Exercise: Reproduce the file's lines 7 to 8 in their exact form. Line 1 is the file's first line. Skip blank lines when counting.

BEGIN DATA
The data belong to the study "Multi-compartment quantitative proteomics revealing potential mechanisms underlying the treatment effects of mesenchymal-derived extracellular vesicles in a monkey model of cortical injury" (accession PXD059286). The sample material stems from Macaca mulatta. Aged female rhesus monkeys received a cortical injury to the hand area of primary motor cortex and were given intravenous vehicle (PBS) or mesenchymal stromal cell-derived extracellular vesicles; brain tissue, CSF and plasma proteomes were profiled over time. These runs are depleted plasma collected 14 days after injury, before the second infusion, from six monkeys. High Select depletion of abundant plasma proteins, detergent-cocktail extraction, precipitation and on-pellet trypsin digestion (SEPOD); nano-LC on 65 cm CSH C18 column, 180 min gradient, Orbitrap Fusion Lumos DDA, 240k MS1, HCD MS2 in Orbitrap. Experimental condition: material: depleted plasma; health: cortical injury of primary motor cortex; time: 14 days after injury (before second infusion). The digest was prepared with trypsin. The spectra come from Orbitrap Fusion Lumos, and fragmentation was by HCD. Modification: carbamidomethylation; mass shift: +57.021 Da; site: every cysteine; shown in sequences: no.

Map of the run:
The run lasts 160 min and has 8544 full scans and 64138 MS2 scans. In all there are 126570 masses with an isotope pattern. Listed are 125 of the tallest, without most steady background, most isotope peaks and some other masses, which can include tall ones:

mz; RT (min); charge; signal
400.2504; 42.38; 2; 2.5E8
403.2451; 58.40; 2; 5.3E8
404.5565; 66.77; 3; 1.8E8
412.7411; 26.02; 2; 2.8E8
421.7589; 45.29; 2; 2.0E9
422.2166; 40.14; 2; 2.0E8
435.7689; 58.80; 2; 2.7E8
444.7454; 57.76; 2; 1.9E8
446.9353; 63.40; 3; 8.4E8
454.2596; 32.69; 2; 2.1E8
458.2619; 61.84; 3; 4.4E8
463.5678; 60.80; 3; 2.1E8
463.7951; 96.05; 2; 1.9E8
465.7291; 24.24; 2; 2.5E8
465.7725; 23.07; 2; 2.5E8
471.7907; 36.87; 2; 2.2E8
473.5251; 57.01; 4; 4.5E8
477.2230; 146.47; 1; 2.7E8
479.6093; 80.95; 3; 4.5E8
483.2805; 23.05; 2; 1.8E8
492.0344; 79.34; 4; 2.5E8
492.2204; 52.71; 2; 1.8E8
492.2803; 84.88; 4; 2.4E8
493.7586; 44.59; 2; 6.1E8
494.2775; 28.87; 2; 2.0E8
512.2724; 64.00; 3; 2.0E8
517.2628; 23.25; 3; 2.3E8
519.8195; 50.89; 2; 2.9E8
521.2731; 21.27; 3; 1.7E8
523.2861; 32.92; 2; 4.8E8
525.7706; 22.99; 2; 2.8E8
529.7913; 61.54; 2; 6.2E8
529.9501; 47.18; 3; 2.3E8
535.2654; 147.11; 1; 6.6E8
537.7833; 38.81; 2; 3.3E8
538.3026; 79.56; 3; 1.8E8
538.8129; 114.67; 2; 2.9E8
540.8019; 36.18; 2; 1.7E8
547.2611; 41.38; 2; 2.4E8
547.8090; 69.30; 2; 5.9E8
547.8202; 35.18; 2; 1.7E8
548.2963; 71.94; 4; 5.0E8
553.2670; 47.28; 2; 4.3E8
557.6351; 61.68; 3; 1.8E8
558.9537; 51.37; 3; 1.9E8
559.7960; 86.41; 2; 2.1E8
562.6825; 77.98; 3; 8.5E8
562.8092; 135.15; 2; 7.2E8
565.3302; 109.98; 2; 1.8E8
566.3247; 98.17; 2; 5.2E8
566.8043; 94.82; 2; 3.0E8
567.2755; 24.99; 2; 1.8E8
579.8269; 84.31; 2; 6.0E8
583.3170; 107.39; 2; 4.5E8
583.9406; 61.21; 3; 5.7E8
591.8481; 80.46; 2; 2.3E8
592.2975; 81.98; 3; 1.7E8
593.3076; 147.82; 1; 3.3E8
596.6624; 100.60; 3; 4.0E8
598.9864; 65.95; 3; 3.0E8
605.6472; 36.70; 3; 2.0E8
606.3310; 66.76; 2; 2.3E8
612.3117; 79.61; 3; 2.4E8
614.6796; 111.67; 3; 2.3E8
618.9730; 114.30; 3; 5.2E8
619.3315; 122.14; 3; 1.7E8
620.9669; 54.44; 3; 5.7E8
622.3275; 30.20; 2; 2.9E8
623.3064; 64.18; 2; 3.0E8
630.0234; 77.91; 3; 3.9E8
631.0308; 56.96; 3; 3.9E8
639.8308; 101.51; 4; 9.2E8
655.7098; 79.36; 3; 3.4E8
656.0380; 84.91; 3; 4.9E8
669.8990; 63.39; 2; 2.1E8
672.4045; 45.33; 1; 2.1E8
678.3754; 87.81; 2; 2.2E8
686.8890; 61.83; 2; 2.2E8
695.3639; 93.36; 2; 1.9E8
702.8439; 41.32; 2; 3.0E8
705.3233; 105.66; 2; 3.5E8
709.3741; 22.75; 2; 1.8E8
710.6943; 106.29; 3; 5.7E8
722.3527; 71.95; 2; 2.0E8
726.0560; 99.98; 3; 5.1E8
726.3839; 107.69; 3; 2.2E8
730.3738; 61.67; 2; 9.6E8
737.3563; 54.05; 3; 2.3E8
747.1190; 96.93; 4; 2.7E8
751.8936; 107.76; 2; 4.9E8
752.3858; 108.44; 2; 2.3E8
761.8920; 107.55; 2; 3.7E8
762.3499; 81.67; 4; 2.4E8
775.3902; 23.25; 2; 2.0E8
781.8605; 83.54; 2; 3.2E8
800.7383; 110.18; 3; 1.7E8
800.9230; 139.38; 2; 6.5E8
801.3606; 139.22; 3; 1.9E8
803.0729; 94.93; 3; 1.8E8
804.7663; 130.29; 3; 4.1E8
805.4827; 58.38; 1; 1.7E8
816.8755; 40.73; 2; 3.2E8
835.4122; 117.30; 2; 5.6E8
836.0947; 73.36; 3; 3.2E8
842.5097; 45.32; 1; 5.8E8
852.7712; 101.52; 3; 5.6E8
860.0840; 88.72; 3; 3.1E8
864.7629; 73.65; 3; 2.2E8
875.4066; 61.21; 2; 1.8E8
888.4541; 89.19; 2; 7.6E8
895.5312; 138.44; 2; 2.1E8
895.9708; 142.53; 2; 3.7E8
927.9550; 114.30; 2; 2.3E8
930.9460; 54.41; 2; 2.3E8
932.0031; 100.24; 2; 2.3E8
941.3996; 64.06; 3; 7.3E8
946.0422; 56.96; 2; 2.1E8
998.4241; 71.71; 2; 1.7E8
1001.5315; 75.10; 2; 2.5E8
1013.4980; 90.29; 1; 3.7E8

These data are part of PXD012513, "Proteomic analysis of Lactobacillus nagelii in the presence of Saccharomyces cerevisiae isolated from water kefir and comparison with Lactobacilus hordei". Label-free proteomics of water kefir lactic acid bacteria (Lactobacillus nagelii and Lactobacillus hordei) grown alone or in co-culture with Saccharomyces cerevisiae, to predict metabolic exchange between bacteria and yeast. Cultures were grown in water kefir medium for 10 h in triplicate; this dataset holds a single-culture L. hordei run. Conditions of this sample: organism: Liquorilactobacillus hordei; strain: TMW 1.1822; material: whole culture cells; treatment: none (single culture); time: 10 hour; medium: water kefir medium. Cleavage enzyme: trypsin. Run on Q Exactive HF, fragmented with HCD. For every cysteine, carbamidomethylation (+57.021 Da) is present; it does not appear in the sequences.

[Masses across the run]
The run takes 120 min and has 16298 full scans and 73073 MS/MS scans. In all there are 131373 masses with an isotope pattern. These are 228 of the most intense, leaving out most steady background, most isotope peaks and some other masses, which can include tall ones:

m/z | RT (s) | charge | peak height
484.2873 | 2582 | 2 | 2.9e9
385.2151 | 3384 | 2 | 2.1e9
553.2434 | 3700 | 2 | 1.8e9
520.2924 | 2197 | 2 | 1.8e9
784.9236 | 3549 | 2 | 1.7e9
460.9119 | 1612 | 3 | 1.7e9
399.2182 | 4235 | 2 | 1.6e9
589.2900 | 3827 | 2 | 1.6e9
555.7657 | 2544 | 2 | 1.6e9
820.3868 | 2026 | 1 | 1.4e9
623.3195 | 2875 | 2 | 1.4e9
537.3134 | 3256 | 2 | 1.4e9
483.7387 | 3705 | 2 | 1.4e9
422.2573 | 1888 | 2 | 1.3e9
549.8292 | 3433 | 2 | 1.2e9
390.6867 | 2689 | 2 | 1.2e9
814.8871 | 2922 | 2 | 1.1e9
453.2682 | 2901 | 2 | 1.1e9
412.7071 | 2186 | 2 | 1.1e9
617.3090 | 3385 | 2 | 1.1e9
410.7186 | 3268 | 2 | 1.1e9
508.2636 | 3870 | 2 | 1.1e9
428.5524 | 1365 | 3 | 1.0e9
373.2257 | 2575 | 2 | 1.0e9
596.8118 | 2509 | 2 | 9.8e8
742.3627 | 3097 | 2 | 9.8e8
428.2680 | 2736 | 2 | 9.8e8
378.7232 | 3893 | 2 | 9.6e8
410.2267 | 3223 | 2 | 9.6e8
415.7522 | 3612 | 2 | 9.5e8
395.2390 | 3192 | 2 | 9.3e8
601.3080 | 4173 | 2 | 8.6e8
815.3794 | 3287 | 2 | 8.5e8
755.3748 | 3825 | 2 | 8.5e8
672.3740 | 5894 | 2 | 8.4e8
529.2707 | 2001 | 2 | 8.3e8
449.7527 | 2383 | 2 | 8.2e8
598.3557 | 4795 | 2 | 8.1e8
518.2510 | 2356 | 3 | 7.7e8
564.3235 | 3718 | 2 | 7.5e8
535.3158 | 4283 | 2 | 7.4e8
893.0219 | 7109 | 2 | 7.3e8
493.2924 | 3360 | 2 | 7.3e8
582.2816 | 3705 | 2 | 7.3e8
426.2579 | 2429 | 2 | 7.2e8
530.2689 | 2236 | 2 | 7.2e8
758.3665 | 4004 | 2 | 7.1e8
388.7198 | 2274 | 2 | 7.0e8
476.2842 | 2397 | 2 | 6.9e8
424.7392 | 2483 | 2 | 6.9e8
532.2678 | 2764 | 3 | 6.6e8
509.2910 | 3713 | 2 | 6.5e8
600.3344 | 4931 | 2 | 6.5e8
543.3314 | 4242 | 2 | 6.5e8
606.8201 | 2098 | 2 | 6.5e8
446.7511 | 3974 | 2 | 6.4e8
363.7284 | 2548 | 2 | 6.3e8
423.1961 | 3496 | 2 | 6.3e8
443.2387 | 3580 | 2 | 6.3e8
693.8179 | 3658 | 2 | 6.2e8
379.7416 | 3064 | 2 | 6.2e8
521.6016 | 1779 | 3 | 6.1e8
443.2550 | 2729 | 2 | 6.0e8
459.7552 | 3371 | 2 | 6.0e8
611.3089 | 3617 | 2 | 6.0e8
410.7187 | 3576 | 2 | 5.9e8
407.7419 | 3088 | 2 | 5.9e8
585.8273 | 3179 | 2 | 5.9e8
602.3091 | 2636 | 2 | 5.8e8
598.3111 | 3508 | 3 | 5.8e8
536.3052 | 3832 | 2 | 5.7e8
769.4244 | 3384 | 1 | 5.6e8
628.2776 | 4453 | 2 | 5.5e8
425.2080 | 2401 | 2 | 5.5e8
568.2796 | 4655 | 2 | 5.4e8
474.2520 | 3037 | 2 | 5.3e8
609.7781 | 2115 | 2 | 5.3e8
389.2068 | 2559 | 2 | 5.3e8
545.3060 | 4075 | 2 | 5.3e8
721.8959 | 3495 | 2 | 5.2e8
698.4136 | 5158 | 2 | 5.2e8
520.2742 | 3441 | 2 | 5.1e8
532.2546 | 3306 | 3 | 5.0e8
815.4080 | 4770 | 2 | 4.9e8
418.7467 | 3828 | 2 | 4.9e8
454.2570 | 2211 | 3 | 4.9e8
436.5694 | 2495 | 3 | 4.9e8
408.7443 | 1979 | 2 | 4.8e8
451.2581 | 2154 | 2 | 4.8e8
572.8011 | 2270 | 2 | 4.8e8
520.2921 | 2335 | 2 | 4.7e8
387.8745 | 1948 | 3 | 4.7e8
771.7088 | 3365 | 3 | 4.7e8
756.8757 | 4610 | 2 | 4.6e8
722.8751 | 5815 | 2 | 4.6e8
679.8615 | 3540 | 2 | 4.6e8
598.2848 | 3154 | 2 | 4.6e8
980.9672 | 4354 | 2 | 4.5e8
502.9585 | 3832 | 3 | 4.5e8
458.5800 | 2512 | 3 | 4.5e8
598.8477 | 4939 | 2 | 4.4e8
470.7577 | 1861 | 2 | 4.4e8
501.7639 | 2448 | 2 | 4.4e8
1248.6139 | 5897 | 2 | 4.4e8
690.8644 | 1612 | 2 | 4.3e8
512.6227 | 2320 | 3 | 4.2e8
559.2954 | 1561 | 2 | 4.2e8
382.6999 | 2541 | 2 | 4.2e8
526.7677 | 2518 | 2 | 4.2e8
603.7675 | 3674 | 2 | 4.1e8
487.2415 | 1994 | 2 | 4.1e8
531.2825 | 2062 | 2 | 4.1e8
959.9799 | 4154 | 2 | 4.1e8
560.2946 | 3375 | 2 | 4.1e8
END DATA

404.5565; 66.77; 3; 1.8E8
412.7411; 26.02; 2; 2.8E8